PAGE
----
Static characterstend to stay in a fixed position over the course of the story. They do not experience life-altering moments and seem to act the same, even though their situations may change. In contrast, dynamic characters evolve as individuals, learning from their experiences and growing emotionally.
See also Antagonist; Characterization; Foil; Motivation; Protagonist.
CharacterizationCharacterization refers to the techniques that writers use to develop characters. There are four basic methods of characterization:
1.A writer may use physical description. In William Trevor’s The Distant Past, the narrator describes the Middletons. “They had always been thin, silent with one another, and similar in appearance: a brother and sister who shared a family face. It was a bony countenance, with pale blue eyes and a sharp, well-shaped nose and high cheekbones.”
2.A character’s nature may be revealed through his or her own speech, thoughts, feelings, or actions. In Trevor’s story, the reader learns about the kind of life the Middletons lead: “Together they roved the vast lofts of their house, placing old paint tins and flowerpot saucers beneath the drips from the roof. At night they sat over their thin chops in a dining-room that had once been gracious. ...”
3.The speech, thoughts, feelings, and actions of other characters can be used to develop a character. The attitudes of the townspeople to the Middletons help the reader understand the old couple better: “‘An upright couple,’ was the Canon’s public opinion of the Middletons, and he had been known to add that eccentric views would hurt you less than malice.”
4.The narrator can make direct comments about the character’s nature. The narrator in Trevor’s story comments, “The Middletons were in their middle-sixties now and were reconciled to a life that became more uncomfortable with every passing year.”
See also Character; Narrator.
ChorusIn the theater of ancient Greece, the chorus was a group of actors who commented on the action of the play. Between scenes, the chorus sang and danced to musical accompaniment, giving insights into the message of the play. The chorus is often considered a kind of ideal spectator, representing the response of ordinary citizens to the tragic events that unfold. Certain dramatists have continued to employ this classical convention as a way of representing the views of the society being depicted.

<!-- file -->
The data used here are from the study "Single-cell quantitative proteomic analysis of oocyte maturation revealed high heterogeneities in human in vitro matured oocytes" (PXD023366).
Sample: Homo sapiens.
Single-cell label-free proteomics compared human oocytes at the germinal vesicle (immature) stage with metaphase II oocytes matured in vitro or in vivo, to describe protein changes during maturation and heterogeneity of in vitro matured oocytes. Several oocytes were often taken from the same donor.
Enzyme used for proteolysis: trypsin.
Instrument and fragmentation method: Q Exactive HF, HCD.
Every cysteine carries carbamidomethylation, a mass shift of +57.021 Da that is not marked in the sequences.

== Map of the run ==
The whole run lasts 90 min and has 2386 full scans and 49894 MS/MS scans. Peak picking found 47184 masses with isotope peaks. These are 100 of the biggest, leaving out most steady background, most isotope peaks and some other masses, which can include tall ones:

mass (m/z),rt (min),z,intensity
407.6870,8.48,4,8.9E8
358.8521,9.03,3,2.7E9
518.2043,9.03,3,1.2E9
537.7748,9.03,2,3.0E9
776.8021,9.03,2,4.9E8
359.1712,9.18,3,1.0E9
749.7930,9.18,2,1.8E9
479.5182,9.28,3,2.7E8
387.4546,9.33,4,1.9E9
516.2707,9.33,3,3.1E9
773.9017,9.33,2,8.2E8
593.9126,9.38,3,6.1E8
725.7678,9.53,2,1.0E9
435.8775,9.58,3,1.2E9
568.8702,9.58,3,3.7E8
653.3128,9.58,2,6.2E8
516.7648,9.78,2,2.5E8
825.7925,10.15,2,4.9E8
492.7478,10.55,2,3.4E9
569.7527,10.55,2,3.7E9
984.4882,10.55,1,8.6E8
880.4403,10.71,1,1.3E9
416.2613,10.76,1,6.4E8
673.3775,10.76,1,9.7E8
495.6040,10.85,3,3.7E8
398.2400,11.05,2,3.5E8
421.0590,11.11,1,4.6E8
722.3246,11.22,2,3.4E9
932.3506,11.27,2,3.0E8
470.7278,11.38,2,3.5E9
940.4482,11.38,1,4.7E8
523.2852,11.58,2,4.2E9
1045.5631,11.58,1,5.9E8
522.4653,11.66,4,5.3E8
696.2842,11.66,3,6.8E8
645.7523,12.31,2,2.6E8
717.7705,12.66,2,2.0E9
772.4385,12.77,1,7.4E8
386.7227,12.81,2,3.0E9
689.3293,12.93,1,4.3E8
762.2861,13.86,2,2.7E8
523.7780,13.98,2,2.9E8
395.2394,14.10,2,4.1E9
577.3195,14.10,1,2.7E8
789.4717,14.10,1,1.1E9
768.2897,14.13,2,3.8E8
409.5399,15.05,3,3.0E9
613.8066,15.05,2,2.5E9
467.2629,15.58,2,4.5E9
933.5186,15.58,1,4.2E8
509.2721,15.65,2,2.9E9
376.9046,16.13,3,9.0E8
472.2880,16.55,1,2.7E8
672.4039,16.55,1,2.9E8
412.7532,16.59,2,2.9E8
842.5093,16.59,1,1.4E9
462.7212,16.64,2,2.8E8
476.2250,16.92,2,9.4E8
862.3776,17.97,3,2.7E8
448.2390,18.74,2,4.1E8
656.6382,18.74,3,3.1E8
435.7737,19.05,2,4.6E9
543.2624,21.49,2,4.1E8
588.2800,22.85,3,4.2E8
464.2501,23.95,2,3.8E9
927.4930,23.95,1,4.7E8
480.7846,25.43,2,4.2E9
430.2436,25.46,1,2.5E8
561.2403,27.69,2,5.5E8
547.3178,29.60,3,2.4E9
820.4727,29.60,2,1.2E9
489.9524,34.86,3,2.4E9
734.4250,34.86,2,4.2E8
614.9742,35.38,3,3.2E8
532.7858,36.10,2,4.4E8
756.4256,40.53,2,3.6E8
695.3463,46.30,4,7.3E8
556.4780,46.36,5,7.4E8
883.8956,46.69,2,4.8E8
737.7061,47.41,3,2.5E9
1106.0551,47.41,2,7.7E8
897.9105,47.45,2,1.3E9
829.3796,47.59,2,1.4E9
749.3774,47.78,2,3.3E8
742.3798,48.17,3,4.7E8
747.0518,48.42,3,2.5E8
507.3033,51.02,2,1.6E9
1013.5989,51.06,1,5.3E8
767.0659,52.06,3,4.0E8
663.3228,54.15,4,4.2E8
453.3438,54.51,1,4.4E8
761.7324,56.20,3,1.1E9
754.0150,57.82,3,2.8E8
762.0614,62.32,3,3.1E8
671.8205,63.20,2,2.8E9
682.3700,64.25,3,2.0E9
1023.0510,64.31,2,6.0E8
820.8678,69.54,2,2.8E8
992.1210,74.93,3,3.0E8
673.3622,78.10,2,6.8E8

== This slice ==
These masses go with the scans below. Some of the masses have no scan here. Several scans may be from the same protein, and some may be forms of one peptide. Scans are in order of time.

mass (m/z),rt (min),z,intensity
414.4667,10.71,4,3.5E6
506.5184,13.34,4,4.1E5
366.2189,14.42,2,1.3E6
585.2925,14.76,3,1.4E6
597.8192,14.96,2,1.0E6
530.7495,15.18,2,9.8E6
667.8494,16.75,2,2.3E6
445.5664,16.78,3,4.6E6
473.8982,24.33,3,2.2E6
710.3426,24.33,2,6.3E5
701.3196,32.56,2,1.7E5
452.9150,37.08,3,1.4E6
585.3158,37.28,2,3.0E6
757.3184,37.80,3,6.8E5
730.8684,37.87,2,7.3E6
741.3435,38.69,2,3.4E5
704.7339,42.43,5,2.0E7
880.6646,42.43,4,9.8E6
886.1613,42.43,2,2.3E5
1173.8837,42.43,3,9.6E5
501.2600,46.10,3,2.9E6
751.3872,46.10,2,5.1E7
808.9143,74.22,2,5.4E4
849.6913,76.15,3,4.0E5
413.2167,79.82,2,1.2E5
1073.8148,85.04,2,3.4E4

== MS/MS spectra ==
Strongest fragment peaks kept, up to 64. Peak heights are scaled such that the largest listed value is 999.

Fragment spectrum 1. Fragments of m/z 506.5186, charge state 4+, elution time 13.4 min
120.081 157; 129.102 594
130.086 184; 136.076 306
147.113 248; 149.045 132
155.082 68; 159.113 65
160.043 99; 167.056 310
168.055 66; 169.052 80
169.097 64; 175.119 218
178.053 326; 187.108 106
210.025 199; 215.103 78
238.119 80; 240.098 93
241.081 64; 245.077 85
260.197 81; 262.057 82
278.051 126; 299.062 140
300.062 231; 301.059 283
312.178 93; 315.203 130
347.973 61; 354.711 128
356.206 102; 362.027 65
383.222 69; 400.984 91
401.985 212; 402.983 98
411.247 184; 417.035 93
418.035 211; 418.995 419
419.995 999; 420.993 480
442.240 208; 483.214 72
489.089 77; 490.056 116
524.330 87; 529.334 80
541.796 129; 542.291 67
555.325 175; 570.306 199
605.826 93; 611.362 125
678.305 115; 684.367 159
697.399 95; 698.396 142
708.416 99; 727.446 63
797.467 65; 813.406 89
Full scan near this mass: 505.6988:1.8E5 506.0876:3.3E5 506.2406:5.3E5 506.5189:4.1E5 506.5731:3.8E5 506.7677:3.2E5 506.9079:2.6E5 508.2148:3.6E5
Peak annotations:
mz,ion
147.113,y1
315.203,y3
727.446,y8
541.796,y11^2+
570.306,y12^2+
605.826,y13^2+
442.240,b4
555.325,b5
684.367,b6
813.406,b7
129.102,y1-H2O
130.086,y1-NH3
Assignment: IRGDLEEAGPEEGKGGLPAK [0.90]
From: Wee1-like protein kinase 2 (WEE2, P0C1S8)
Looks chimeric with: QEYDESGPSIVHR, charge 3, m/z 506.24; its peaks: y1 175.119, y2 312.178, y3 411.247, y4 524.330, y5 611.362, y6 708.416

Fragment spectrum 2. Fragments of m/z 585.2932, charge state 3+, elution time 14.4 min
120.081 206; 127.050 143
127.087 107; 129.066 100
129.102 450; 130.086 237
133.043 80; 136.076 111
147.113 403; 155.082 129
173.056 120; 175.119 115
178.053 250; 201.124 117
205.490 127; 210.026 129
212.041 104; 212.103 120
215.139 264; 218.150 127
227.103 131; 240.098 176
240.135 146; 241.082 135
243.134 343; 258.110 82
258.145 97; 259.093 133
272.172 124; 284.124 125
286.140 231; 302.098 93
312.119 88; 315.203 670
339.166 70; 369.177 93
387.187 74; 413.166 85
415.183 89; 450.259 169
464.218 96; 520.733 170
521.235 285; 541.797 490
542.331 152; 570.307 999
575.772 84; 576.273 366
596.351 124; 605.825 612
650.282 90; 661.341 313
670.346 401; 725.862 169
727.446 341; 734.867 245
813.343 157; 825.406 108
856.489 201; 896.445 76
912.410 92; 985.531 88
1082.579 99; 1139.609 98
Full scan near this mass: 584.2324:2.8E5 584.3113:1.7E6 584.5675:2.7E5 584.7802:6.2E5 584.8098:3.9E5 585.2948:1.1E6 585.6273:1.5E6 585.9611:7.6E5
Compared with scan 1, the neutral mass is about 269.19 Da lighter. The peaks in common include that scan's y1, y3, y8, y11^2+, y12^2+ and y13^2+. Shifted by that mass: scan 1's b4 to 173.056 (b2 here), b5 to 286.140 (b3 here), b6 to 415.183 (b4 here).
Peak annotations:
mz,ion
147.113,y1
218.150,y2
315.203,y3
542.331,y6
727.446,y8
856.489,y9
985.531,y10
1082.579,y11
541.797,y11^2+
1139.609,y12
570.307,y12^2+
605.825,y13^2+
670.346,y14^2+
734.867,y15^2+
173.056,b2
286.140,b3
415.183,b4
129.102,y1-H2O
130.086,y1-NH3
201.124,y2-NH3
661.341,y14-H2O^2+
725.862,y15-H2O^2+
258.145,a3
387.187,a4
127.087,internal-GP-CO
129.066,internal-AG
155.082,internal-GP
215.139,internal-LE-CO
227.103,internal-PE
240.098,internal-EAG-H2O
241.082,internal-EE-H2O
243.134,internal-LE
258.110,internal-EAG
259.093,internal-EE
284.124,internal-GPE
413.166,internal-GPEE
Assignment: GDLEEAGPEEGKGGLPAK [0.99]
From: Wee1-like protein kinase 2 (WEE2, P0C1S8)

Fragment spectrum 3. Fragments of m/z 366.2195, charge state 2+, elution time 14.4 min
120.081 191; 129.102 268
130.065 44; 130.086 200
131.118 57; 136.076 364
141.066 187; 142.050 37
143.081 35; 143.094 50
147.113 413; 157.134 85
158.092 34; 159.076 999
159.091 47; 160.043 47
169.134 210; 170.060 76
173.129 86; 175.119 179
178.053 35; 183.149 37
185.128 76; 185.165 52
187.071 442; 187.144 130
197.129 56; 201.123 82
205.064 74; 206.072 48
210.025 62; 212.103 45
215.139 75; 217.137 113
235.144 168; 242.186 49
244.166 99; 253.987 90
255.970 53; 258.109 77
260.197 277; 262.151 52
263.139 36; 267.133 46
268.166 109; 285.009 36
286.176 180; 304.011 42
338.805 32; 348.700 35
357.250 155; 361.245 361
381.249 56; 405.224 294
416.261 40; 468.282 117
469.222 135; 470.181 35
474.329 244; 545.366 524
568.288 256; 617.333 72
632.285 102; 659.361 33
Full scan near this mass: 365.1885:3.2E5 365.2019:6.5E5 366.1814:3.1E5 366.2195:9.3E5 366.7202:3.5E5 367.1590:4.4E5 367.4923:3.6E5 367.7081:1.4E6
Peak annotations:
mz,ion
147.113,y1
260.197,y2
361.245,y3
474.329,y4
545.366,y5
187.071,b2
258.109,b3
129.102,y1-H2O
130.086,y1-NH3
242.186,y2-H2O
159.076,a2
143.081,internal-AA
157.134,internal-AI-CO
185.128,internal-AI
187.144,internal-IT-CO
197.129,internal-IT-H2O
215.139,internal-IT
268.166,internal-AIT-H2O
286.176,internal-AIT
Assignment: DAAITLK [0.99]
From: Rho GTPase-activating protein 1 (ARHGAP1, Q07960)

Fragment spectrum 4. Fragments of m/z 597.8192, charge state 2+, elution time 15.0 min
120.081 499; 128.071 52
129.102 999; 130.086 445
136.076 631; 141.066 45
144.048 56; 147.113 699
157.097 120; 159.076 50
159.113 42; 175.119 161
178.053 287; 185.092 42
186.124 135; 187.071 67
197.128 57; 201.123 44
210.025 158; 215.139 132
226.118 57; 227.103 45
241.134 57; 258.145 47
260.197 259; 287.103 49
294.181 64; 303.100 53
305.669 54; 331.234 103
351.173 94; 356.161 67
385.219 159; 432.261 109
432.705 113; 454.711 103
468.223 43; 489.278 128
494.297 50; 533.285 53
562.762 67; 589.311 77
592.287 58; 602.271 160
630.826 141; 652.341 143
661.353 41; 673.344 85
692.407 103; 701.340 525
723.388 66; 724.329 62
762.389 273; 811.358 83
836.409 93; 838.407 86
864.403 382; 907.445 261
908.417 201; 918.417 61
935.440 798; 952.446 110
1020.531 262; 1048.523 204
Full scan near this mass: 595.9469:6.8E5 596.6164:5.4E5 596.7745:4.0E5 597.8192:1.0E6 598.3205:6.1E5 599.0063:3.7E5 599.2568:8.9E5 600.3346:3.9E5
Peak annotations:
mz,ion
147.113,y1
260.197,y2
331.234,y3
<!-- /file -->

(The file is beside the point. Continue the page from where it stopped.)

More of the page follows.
See also Drama.
ClichéA cliché is an overused expression that has lost its freshness, force, and appeal. The phrase “happy as a lark” is an example of a cliché.
ClimaxIn a plot structure, the climax, or turning point, is the moment when the reader’s interest and emotional intensity reach a peak. The climax usually occurs toward the end of a story and often results in a change in the characters or a solution to the conflict.
See also Plot; Resolution.
ComedyA comedy is a dramatic work that is light and often humorous in tone, usually ending happily with a peaceful resolution of the main conflict. A comedy differs from a farceby having a more believable plot, more realistic characters, and less boisterous behavior.
See also Drama; Farce.
Comic ReliefComic relief consists of humorous scenes, incidents, or speeches that are included in a serious drama to provide a reduction in emotional intensity. Because it breaks the tension, comic relief allows an audience to prepare emotionally for events to come.
Example: Comic relief in Macbeth is provided by Macbeth’s garrulous, vulgar porter at the beginning of Act II, Scene 3, just after Duncan’s murder. This scene is needed to relax the tension built up in the preceding scenes.
ComplicationA complication is an additional factor or problem introduced into the rising action of a story to make the conflict more difficult. Often, a plot complication makes it seem as though the main character is getting farther away from the thing he or she wants.
ConceitSee Extended Metaphor.
ConflictA conflict is a struggle between opposing forces that is the basis of a story’s plot. An external conflictpits a character against nature, society, or another character. An internal conflictis a conflict between opposing forces within a character.
Example: In Elizabeth Gaskell’s Christmas Storms and Sunshine, Mrs. Hodgson is in a running conflict with Mrs. Jenkins.
See also Antagonist; Plot.
ConnotationConnotation is the emotional response evoked by a word, in contrast to its denotation,which is its literal meaning. Kitten, for example, is defined as “a young cat.” However, the word also suggests, or connotes, images of softness, warmth, and playfulness.
ConsonanceConsonance is the repetition of consonant sounds within and at the ends of words, as in the following example:
See also Alliteration; Assonance.
Controlling ImageSee Extended Metaphor; Imagery.
CoupletA couplet is a rhymed pair of lines. A simple couplet may be written in any rhythmic pattern. The following couplet is written in iambic tetrameter (lines of four iambs each):
A heroic coupletconsists of two rhyming lines written in iambic pentameter. The term heroic comes from the fact that English poems having heroic themes and elevated style have often been written in iambic pentameter. Alexander Pope’s masterful use of the heroic couplet made it a popular verse form during the neoclassical period.
Creation MythSee Myth.
Critical EssaySee Essay.
DescriptionDescription is writing that helps a reader to picture scenes, events, and characters. It helps the reader understand exactly what someone or something is like. To create description, writers often use sensory images—words and phrases that enable the reader to see, hear, smell, taste, or feel the subject described—and figurative language. Effective description also relies on precise nouns, verbs, adjectives, and adverbs, as well as carefully selected details. The following passage contains clear details and images:
See also Diction; Figurative Language; Imagery.